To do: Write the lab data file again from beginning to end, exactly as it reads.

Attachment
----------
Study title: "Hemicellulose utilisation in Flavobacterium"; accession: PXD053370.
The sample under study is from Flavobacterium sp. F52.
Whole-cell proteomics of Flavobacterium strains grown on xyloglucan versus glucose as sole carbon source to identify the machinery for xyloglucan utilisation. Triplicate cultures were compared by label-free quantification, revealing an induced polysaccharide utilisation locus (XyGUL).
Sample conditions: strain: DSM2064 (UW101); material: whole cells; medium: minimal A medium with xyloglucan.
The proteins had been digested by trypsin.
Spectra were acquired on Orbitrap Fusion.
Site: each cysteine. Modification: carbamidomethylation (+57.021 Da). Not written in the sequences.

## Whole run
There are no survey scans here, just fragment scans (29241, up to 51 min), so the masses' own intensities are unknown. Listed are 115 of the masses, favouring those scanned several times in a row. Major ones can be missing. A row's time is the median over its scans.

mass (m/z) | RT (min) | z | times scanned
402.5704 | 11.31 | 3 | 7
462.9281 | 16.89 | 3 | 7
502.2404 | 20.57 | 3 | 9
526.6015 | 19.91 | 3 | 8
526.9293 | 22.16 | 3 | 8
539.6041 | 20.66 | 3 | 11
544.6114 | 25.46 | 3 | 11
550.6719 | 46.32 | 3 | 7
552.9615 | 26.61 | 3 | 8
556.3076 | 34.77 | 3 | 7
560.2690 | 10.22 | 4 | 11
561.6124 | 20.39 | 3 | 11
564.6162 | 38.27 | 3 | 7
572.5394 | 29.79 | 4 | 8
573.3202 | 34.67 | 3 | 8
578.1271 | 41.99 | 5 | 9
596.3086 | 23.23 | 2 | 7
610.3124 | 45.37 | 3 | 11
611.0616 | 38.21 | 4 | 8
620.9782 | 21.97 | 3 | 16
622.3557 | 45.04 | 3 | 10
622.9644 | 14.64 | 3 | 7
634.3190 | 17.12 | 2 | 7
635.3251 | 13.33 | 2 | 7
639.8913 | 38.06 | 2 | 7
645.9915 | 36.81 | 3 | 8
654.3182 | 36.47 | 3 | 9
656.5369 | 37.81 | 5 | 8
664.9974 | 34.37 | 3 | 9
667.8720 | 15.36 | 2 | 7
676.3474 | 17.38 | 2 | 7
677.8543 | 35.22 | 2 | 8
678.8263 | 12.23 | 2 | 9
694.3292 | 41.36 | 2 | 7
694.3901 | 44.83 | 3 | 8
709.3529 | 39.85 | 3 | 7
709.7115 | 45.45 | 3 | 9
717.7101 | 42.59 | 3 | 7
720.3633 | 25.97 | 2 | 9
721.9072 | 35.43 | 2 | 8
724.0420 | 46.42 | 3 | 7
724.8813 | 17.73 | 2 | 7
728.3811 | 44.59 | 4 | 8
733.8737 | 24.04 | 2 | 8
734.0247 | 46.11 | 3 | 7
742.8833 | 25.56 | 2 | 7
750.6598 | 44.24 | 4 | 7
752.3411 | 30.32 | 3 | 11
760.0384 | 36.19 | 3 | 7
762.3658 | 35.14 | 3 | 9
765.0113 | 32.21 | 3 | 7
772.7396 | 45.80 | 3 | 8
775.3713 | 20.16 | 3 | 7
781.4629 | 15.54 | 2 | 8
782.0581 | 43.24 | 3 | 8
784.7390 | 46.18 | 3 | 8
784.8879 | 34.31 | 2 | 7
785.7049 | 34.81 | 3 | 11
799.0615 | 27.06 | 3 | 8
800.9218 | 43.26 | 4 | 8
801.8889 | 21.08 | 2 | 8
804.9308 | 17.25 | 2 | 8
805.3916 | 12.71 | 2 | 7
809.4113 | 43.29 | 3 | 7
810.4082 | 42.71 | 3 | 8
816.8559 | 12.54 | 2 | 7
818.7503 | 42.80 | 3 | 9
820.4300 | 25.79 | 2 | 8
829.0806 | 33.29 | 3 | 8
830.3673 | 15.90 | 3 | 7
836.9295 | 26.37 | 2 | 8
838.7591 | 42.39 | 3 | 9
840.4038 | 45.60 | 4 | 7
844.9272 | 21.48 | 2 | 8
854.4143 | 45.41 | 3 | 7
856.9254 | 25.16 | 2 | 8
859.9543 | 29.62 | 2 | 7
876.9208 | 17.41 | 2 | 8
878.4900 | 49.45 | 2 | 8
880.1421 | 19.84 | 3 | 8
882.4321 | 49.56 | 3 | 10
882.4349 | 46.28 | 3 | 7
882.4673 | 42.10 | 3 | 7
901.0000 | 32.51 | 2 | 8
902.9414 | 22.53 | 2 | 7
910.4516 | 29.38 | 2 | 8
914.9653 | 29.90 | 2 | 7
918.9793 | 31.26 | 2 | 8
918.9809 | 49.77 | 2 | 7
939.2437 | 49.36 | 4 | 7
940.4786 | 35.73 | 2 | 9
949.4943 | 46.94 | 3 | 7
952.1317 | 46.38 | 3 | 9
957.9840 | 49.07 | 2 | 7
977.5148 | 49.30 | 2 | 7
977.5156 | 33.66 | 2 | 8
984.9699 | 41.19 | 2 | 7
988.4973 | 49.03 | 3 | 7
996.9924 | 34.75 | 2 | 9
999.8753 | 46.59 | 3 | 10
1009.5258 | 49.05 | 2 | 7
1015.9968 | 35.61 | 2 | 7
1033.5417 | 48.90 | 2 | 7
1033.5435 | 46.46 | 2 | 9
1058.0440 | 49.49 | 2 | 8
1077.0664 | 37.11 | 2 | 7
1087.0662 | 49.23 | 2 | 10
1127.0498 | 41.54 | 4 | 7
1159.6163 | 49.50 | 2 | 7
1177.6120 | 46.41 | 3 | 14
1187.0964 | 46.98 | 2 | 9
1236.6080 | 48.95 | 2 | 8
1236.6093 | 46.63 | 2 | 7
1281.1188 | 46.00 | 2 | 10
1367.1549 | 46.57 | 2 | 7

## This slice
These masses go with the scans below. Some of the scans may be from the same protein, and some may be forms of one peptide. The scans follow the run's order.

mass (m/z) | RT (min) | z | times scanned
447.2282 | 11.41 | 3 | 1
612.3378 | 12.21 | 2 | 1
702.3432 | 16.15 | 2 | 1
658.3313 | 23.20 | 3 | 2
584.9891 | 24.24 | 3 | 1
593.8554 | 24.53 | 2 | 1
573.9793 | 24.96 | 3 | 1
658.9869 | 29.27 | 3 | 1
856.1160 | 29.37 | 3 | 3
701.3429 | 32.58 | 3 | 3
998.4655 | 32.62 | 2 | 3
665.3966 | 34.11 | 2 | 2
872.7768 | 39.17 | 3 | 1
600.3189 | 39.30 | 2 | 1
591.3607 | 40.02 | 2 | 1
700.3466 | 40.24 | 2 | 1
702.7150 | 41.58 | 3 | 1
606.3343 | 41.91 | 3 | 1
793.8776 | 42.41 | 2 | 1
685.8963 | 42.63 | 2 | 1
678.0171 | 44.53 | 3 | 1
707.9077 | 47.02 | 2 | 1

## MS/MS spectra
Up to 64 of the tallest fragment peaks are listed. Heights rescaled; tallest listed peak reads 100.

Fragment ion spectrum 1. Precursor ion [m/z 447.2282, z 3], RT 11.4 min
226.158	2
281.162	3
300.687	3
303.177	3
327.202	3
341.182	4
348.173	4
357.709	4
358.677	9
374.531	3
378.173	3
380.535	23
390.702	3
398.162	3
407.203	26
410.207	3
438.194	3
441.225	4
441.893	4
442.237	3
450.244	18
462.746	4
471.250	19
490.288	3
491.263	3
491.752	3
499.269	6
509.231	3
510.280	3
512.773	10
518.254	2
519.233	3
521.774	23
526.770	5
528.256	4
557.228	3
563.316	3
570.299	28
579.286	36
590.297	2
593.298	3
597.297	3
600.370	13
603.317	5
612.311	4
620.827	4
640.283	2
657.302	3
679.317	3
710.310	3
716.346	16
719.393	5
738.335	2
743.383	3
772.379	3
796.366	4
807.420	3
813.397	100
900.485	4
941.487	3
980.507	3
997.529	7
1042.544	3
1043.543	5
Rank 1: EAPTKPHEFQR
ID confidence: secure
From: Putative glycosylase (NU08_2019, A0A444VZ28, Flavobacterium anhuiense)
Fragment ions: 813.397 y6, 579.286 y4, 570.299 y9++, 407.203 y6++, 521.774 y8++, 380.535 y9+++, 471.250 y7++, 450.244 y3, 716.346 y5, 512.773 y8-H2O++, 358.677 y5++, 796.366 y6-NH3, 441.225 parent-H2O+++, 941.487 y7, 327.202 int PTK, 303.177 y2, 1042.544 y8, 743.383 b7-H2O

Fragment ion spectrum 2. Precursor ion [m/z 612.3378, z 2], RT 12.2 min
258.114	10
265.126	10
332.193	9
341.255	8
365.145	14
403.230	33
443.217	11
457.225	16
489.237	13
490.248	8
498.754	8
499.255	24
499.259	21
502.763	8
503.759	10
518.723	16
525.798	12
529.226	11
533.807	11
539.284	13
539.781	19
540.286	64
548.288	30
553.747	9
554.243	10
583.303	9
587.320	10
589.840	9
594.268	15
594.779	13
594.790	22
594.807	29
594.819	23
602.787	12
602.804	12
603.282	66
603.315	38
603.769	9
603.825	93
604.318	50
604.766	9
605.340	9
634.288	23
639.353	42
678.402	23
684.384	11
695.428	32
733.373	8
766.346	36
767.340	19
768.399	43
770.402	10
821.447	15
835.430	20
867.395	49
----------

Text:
Study title: "Hemicellulose utilisation in Flavobacterium"; accession: PXD053370.
The sample under study is from Flavobacterium sp. F52.
Whole-cell proteomics of Flavobacterium strains grown on xyloglucan versus glucose as sole carbon source to identify the machinery for xyloglucan utilisation. Triplicate cultures were compared by label-free quantification, revealing an induced polysaccharide utilisation locus (XyGUL).
Sample conditions: strain: DSM2064 (UW101); material: whole cells; medium: minimal A medium with xyloglucan.
The proteins had been digested by trypsin.
Spectra were acquired on Orbitrap Fusion.
Site: each cysteine. Modification: carbamidomethylation (+57.021 Da). Not written in the sequences.

## Whole run
There are no survey scans here, just fragment scans (29241, up to 51 min), so the masses' own intensities are unknown. Listed are 115 of the masses, favouring those scanned several times in a row. Major ones can be missing. A row's time is the median over its scans.

mass (m/z) | RT (min) | z | times scanned
402.5704 | 11.31 | 3 | 7
462.9281 | 16.89 | 3 | 7
502.2404 | 20.57 | 3 | 9
526.6015 | 19.91 | 3 | 8
526.9293 | 22.16 | 3 | 8
539.6041 | 20.66 | 3 | 11
544.6114 | 25.46 | 3 | 11
550.6719 | 46.32 | 3 | 7
552.9615 | 26.61 | 3 | 8
556.3076 | 34.77 | 3 | 7
560.2690 | 10.22 | 4 | 11
561.6124 | 20.39 | 3 | 11
564.6162 | 38.27 | 3 | 7
572.5394 | 29.79 | 4 | 8
573.3202 | 34.67 | 3 | 8
578.1271 | 41.99 | 5 | 9
596.3086 | 23.23 | 2 | 7
610.3124 | 45.37 | 3 | 11
611.0616 | 38.21 | 4 | 8
620.9782 | 21.97 | 3 | 16
622.3557 | 45.04 | 3 | 10
622.9644 | 14.64 | 3 | 7
634.3190 | 17.12 | 2 | 7
635.3251 | 13.33 | 2 | 7
639.8913 | 38.06 | 2 | 7
645.9915 | 36.81 | 3 | 8
654.3182 | 36.47 | 3 | 9
656.5369 | 37.81 | 5 | 8
664.9974 | 34.37 | 3 | 9
667.8720 | 15.36 | 2 | 7
676.3474 | 17.38 | 2 | 7
677.8543 | 35.22 | 2 | 8
678.8263 | 12.23 | 2 | 9
694.3292 | 41.36 | 2 | 7
694.3901 | 44.83 | 3 | 8
709.3529 | 39.85 | 3 | 7
709.7115 | 45.45 | 3 | 9
717.7101 | 42.59 | 3 | 7
720.3633 | 25.97 | 2 | 9
721.9072 | 35.43 | 2 | 8
724.0420 | 46.42 | 3 | 7
724.8813 | 17.73 | 2 | 7
728.3811 | 44.59 | 4 | 8
733.8737 | 24.04 | 2 | 8
734.0247 | 46.11 | 3 | 7
742.8833 | 25.56 | 2 | 7
750.6598 | 44.24 | 4 | 7
752.3411 | 30.32 | 3 | 11
760.0384 | 36.19 | 3 | 7
762.3658 | 35.14 | 3 | 9
765.0113 | 32.21 | 3 | 7
772.7396 | 45.80 | 3 | 8
775.3713 | 20.16 | 3 | 7
781.4629 | 15.54 | 2 | 8
782.0581 | 43.24 | 3 | 8
784.7390 | 46.18 | 3 | 8
784.8879 | 34.31 | 2 | 7
785.7049 | 34.81 | 3 | 11
799.0615 | 27.06 | 3 | 8
800.9218 | 43.26 | 4 | 8
801.8889 | 21.08 | 2 | 8
804.9308 | 17.25 | 2 | 8
805.3916 | 12.71 | 2 | 7
809.4113 | 43.29 | 3 | 7
810.4082 | 42.71 | 3 | 8
816.8559 | 12.54 | 2 | 7
818.7503 | 42.80 | 3 | 9
820.4300 | 25.79 | 2 | 8
829.0806 | 33.29 | 3 | 8
830.3673 | 15.90 | 3 | 7
836.9295 | 26.37 | 2 | 8
838.7591 | 42.39 | 3 | 9
840.4038 | 45.60 | 4 | 7
844.9272 | 21.48 | 2 | 8
854.4143 | 45.41 | 3 | 7
856.9254 | 25.16 | 2 | 8
859.9543 | 29.62 | 2 | 7
876.9208 | 17.41 | 2 | 8
878.4900 | 49.45 | 2 | 8
880.1421 | 19.84 | 3 | 8
882.4321 | 49.56 | 3 | 10
882.4349 | 46.28 | 3 | 7
882.4673 | 42.10 | 3 | 7
901.0000 | 32.51 | 2 | 8
902.9414 | 22.53 | 2 | 7
910.4516 | 29.38 | 2 | 8
914.9653 | 29.90 | 2 | 7
918.9793 | 31.26 | 2 | 8
918.9809 | 49.77 | 2 | 7
939.2437 | 49.36 | 4 | 7
940.4786 | 35.73 | 2 | 9
949.4943 | 46.94 | 3 | 7
952.1317 | 46.38 | 3 | 9
957.9840 | 49.07 | 2 | 7
977.5148 | 49.30 | 2 | 7
977.5156 | 33.66 | 2 | 8
984.9699 | 41.19 | 2 | 7
988.4973 | 49.03 | 3 | 7
996.9924 | 34.75 | 2 | 9
999.8753 | 46.59 | 3 | 10
1009.5258 | 49.05 | 2 | 7
1015.9968 | 35.61 | 2 | 7
1033.5417 | 48.90 | 2 | 7
1033.5435 | 46.46 | 2 | 9
1058.0440 | 49.49 | 2 | 8
1077.0664 | 37.11 | 2 | 7
1087.0662 | 49.23 | 2 | 10
1127.0498 | 41.54 | 4 | 7
1159.6163 | 49.50 | 2 | 7
1177.6120 | 46.41 | 3 | 14
1187.0964 | 46.98 | 2 | 9
1236.6080 | 48.95 | 2 | 8
1236.6093 | 46.63 | 2 | 7
1281.1188 | 46.00 | 2 | 10
1367.1549 | 46.57 | 2 | 7

## This slice
These masses go with the scans below. Some of the scans may be from the same protein, and some may be forms of one peptide. The scans follow the run's order.

mass (m/z) | RT (min) | z | times scanned
447.2282 | 11.41 | 3 | 1
612.3378 | 12.21 | 2 | 1
702.3432 | 16.15 | 2 | 1
658.3313 | 23.20 | 3 | 2
584.9891 | 24.24 | 3 | 1
593.8554 | 24.53 | 2 | 1
573.9793 | 24.96 | 3 | 1
658.9869 | 29.27 | 3 | 1
856.1160 | 29.37 | 3 | 3
701.3429 | 32.58 | 3 | 3
998.4655 | 32.62 | 2 | 3
665.3966 | 34.11 | 2 | 2
872.7768 | 39.17 | 3 | 1
600.3189 | 39.30 | 2 | 1
591.3607 | 40.02 | 2 | 1
700.3466 | 40.24 | 2 | 1
702.7150 | 41.58 | 3 | 1
606.3343 | 41.91 | 3 | 1
793.8776 | 42.41 | 2 | 1
685.8963 | 42.63 | 2 | 1
678.0171 | 44.53 | 3 | 1
707.9077 | 47.02 | 2 | 1

## MS/MS spectra
Up to 64 of the tallest fragment peaks are listed. Heights rescaled; tallest listed peak reads 100.

Fragment ion spectrum 1. Precursor ion [m/z 447.2282, z 3], RT 11.4 min
226.158	2
281.162	3
300.687	3
303.177	3
327.202	3
341.182	4
348.173	4
357.709	4
358.677	9
374.531	3
378.173	3
380.535	23
390.702	3
398.162	3
407.203	26
410.207	3
438.194	3
441.225	4
441.893	4
442.237	3
450.244	18
462.746	4
471.250	19
490.288	3
491.263	3
491.752	3
499.269	6
509.231	3
510.280	3
512.773	10
518.254	2
519.233	3
521.774	23
526.770	5
528.256	4
557.228	3
563.316	3
570.299	28
579.286	36
590.297	2
593.298	3
597.297	3
600.370	13
603.317	5
612.311	4
620.827	4
640.283	2
657.302	3
679.317	3
710.310	3
716.346	16
719.393	5
738.335	2
743.383	3
772.379	3
796.366	4
807.420	3
813.397	100
900.485	4
941.487	3
980.507	3
997.529	7
1042.544	3
1043.543	5
Rank 1: EAPTKPHEFQR
ID confidence: secure
From: Putative glycosylase (NU08_2019, A0A444VZ28, Flavobacterium anhuiense)
Fragment ions: 813.397 y6, 579.286 y4, 570.299 y9++, 407.203 y6++, 521.774 y8++, 380.535 y9+++, 471.250 y7++, 450.244 y3, 716.346 y5, 512.773 y8-H2O++, 358.677 y5++, 796.366 y6-NH3, 441.225 parent-H2O+++, 941.487 y7, 327.202 int PTK, 303.177 y2, 1042.544 y8, 743.383 b7-H2O

Fragment ion spectrum 2. Precursor ion [m/z 612.3378, z 2], RT 12.2 min
258.114	10
265.126	10
332.193	9
341.255	8
365.145	14
403.230	33
443.217	11
457.225	16
489.237	13
490.248	8
498.754	8
499.255	24
499.259	21
502.763	8
503.759	10
518.723	16
525.798	12
529.226	11
533.807	11
539.284	13
539.781	19
540.286	64
548.288	30
553.747	9
554.243	10
583.303	9
587.320	10
589.840	9
594.268	15
594.779	13
594.790	22
594.807	29
594.819	23
602.787	12
602.804	12
603.282	66
603.315	38
603.769	9
603.825	93
604.318	50
604.766	9
605.340	9
634.288	23
639.353	42
678.402	23
684.384	11
695.428	32
733.373	8
766.346	36
767.340	19
768.399	43
770.402	10
821.447	15
835.430	20
867.395	49